News / Asia

Cebu Island Struggles to Recover From Typhoon's Direct Hit

Aid Just Reaching Hard-Hit Philippines Islandsi
X
November 15, 2013 5:41 PM
Central Philippines island of Cebu was in direct path of Haiyan and is only now receiving relief supplies. VOA Correspondent Steve Herman has more.
VIDEO: Central Philippines island of Cebu, which was directly in Haiyan's path, is only now receiving relief supplies. VOA Correspondent Steve Herman has more.
In the Philippines, much of the world's attention has focused on the devastated city Tacloban where authorities have struggled to deliver aid to tens of thousands of homeless residents.

But scores of smaller towns across the country's central islands are only just being reached by aid workers a week after Typhoon Haiyan. Among them: Daanbantayan on Cebu island's northern tip, which was in the storm’s direct path.

At one aid station, fledgling attempts are made to transform frustration and confusion into organization as food, water and other necessities trickle into coastal villages directly hit by winds of more than 300 kilometers per hour.
 
Francisco Oswa, his wife and their five children rode out the storm at his mother’s sturdier house next door.

“The roofs all flew off. Our neighbors’ homes collapsed. Then our house was destroyed," she explained through an interpreter. "We’re poor people, we need help here. We are out of food." 

While Cebu’s physical devastation is enormous, its remarkably low human death toll is being attributed to most people heeding the mandatory evacuation notices. But figuring out where to shelter more than 20,000 households is now the latest challenge for Dann Andrio, operations officer on assignment from the national interior department.

“What we really need is temporary shelters," he said. "A big help would be the used tarpaulins or big mats or any kind of plastic material that can sustain at least a day or so, especially because Philippines is a tropical country. We’re expecting not just summer, but also rainy season, rainy days.”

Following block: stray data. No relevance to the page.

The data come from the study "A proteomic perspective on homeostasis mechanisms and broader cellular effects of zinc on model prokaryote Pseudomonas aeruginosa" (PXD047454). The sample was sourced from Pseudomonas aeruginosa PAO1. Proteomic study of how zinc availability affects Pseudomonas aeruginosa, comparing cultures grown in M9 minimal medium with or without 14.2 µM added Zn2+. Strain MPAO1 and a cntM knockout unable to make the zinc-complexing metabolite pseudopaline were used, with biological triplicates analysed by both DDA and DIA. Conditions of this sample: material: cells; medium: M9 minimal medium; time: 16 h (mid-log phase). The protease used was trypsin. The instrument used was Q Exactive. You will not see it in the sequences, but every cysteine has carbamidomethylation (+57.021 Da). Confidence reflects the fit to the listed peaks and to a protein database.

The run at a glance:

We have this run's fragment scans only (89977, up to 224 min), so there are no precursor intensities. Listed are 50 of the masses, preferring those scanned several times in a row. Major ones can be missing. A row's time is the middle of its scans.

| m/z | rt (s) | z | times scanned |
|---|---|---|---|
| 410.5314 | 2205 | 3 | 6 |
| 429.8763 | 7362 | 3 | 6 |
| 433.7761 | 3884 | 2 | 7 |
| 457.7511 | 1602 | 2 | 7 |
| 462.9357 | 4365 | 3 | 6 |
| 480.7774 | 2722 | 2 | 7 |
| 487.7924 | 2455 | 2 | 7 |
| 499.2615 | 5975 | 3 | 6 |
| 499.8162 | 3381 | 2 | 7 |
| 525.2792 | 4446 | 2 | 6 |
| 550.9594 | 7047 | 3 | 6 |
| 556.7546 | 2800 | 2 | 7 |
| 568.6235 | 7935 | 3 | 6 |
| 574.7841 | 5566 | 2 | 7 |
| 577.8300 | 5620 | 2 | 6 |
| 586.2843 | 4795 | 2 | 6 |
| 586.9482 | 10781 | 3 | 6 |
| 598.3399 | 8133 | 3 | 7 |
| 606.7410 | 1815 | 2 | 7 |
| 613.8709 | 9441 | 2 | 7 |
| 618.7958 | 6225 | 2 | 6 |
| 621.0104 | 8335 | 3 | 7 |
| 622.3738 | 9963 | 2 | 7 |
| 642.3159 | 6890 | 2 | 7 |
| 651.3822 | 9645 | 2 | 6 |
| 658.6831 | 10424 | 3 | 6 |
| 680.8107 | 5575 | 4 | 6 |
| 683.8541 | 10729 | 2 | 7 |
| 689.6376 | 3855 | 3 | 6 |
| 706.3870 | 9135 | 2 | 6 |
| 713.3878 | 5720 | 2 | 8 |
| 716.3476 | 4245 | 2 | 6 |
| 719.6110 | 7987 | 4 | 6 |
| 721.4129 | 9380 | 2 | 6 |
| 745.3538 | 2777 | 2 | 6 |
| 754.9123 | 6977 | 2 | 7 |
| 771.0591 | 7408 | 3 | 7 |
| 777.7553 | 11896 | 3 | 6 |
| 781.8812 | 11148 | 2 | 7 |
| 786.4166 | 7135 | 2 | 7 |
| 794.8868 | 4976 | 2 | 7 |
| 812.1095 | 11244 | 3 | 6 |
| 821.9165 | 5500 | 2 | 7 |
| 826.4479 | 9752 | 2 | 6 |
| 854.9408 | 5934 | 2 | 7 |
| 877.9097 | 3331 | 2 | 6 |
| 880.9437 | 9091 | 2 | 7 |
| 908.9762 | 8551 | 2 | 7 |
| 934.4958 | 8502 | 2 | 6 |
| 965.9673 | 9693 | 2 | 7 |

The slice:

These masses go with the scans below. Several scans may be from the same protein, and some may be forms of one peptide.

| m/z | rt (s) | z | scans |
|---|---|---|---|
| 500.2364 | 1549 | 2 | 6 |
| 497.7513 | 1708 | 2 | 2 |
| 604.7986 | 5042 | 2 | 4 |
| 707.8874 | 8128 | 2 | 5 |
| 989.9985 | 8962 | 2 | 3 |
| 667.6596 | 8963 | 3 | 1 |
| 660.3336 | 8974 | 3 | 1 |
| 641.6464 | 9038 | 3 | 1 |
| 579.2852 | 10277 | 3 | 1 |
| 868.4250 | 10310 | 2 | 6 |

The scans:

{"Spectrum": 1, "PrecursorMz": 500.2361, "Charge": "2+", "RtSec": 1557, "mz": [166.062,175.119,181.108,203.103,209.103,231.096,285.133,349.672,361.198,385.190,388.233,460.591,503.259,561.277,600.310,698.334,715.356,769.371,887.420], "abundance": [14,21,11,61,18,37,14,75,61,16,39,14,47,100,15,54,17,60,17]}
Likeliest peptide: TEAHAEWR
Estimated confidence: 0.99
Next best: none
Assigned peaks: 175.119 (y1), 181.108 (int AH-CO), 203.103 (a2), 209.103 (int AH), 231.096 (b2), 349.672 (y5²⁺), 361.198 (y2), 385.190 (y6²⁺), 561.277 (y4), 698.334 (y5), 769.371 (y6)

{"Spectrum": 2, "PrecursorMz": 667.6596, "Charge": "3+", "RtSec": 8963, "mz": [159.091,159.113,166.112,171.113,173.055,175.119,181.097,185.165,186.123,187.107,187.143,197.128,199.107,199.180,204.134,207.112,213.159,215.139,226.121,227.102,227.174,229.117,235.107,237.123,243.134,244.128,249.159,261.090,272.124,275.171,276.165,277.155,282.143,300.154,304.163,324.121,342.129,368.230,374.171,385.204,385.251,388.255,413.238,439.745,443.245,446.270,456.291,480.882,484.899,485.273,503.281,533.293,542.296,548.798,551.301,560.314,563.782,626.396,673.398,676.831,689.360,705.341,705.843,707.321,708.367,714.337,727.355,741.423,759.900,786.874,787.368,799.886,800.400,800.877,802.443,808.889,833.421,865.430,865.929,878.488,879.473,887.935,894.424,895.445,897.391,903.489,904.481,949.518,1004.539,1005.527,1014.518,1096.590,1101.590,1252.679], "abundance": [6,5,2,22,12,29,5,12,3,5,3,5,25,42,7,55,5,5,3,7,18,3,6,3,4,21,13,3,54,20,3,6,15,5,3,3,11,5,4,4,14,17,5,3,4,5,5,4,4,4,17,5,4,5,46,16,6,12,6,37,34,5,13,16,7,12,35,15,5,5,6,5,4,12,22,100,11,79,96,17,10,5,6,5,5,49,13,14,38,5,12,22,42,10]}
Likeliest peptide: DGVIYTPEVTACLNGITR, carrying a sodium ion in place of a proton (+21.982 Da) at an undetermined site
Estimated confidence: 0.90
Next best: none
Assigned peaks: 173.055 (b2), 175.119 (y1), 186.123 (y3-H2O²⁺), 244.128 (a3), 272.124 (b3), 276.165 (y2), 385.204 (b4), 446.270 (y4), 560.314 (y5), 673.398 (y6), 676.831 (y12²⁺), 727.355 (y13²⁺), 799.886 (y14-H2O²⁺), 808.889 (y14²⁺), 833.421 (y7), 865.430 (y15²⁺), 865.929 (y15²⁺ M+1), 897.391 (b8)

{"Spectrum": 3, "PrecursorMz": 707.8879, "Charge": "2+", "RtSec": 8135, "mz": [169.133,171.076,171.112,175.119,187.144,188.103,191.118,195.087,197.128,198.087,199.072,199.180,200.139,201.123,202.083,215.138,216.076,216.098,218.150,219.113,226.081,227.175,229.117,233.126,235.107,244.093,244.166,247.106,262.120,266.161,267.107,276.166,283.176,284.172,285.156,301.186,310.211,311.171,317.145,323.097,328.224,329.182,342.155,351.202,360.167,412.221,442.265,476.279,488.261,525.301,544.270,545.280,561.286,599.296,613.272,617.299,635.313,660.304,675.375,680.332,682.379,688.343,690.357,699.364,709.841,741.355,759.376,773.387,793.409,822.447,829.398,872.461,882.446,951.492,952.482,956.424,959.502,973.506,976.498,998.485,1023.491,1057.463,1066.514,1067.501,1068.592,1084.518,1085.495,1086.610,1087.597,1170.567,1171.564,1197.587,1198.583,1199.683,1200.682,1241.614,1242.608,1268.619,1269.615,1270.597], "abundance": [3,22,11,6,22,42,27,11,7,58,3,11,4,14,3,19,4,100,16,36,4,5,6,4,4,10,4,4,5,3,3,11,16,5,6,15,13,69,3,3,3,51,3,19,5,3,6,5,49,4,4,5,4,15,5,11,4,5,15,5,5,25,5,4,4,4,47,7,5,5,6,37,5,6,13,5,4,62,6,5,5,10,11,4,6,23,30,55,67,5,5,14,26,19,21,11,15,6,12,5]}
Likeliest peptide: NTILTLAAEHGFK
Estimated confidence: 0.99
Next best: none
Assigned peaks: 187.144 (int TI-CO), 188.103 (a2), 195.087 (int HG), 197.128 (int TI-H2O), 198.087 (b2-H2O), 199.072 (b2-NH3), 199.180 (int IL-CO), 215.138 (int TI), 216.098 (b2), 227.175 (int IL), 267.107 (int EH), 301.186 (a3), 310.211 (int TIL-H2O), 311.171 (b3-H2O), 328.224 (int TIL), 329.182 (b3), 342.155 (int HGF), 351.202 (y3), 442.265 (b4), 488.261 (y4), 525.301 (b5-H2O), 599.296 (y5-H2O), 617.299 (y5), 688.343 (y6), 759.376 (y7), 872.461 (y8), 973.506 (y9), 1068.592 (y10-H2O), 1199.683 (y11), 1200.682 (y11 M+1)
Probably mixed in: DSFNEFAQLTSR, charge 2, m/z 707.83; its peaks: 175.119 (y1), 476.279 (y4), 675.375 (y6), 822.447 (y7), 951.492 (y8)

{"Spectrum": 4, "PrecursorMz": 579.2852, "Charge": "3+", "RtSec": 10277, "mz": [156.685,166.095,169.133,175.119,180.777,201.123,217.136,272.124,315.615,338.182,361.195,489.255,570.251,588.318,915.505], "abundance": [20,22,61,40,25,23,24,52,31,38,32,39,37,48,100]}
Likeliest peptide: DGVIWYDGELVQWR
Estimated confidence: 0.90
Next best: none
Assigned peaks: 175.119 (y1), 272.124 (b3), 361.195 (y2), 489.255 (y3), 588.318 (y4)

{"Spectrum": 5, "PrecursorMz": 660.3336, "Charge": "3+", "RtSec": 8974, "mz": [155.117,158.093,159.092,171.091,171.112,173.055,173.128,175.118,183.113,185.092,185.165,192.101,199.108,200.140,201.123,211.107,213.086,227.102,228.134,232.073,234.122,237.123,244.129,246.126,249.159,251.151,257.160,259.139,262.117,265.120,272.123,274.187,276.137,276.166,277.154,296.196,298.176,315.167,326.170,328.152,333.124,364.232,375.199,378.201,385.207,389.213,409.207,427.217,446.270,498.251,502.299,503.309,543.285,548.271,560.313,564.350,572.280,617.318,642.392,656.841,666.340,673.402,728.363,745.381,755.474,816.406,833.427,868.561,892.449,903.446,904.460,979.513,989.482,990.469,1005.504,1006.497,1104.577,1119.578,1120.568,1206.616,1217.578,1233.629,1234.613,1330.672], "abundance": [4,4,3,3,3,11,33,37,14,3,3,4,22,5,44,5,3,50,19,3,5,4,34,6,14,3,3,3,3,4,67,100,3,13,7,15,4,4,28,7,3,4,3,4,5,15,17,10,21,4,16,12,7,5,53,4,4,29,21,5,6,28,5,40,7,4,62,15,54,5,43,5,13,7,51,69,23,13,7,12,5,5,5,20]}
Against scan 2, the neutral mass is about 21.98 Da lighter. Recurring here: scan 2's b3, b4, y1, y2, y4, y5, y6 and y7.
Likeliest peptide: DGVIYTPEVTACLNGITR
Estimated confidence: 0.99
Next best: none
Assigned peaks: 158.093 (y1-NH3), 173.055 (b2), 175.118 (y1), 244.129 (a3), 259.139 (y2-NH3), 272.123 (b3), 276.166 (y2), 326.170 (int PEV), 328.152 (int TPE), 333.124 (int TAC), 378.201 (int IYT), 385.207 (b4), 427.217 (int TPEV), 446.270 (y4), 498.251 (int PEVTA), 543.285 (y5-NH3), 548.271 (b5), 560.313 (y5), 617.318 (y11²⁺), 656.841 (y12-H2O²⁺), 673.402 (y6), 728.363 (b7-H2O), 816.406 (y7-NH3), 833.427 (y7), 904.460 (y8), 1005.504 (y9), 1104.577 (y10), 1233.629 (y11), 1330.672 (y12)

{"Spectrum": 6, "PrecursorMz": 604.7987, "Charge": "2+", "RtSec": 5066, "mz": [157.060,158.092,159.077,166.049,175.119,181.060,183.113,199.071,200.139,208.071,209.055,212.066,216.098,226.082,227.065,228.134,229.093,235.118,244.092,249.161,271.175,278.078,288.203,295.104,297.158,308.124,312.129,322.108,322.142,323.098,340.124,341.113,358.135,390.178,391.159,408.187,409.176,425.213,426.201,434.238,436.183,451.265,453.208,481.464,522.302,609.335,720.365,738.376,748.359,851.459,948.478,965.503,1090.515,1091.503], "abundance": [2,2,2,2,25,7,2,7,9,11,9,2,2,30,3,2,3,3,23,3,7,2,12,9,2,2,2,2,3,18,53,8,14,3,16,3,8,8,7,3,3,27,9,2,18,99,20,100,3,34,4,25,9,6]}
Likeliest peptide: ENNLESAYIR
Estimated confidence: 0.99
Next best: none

Under a blazing sun, children cluster by the roadside pleading hunger, and a fortunate few receive handouts. But some officials dismiss their pleas as the exploits of perennially impoverished parents seeking to capitalize on the sympathies of foreign aid workers.

But for most families in Cebu, it has long been a hand-to-mouth existence, even when not contending with the destruction wrought by one of the world’s most powerful storms.

  • A girl returns home after getting water, Cebu, Philippines, Nov. 15, 2013. (Steve Herman/VOA)
  • A volunteer in a passing car hands out water to typhoon victims, Cebu, Philippines, Nov. 15, 2013. (Steve Herman/VOA)
  • Children wait on roadsides to get handouts from passing motorists, Cebu, Philippines, Nov. 15, 2013. (Steve Herman/VOA)
  • A damaged church in Cebu, Philippines, Nov. 15, 2013. (Steve Herman/VOA)
  • Children play on limbs of a fallen tree in front of their destroyed home, Cebu, Philippines, Nov. 15, 2013. (Steve Herman/VOA)
  • A home that was destroyed by Typhoon Haiyan, Cebu, Philippines, Nov. 15, 2013. (Steve Herman/VOA)
  • A group of people, mostly seniors, waits for relief supplies in the blazing sun, Cebu, Philippines, Nov. 15, 2013. (Steve Herman/VOA)
  • A family in front of their damaged home, Cebu, Philippines, Nov. 15, 2013. (Steve Herman/VOA)
  • Limbs from downed trees are piled up in a severely damaged village in Cebu, Philippines, Nov. 14, 2013. (Photo: Steve Herman / VOA)
  • A view of the damage in Cebu, Philippines, Nov. 15, 2013. (Steve Herman/VOA)

Steve Herman

A veteran journalist, Steven L Herman is the Voice of America Asia correspondent.

You May Like

Americans Celebrate Thanksgiving

Feasts centering on turkeys with an array of traditional sides and desserts are part of the holiday's traditions, which falls on the fourth Thursday in November More

Video For Obama, Ferguson Violence is a Personal Issue

With two years left in term, analysts say, president has less to lose by taking conversation on race further More

Video Italian Espresso Expands Into Space

When Italian astronaut Samantha Cristoforetti headed for the ISS, her countrymen worried how she would survive six months drinking only instant coffee More

This forum has been closed.
Comments
     
There are no comments in this forum. Be first and add one

Featured Videos

Your JavaScript is turned off or you have an old version of Adobe's Flash Player. Get the latest Flash player.
Aung San Suu Kyi: Myanmar Opposition to Keep Pushing for Constitutional Changei
X
November 24, 2014 10:09 PM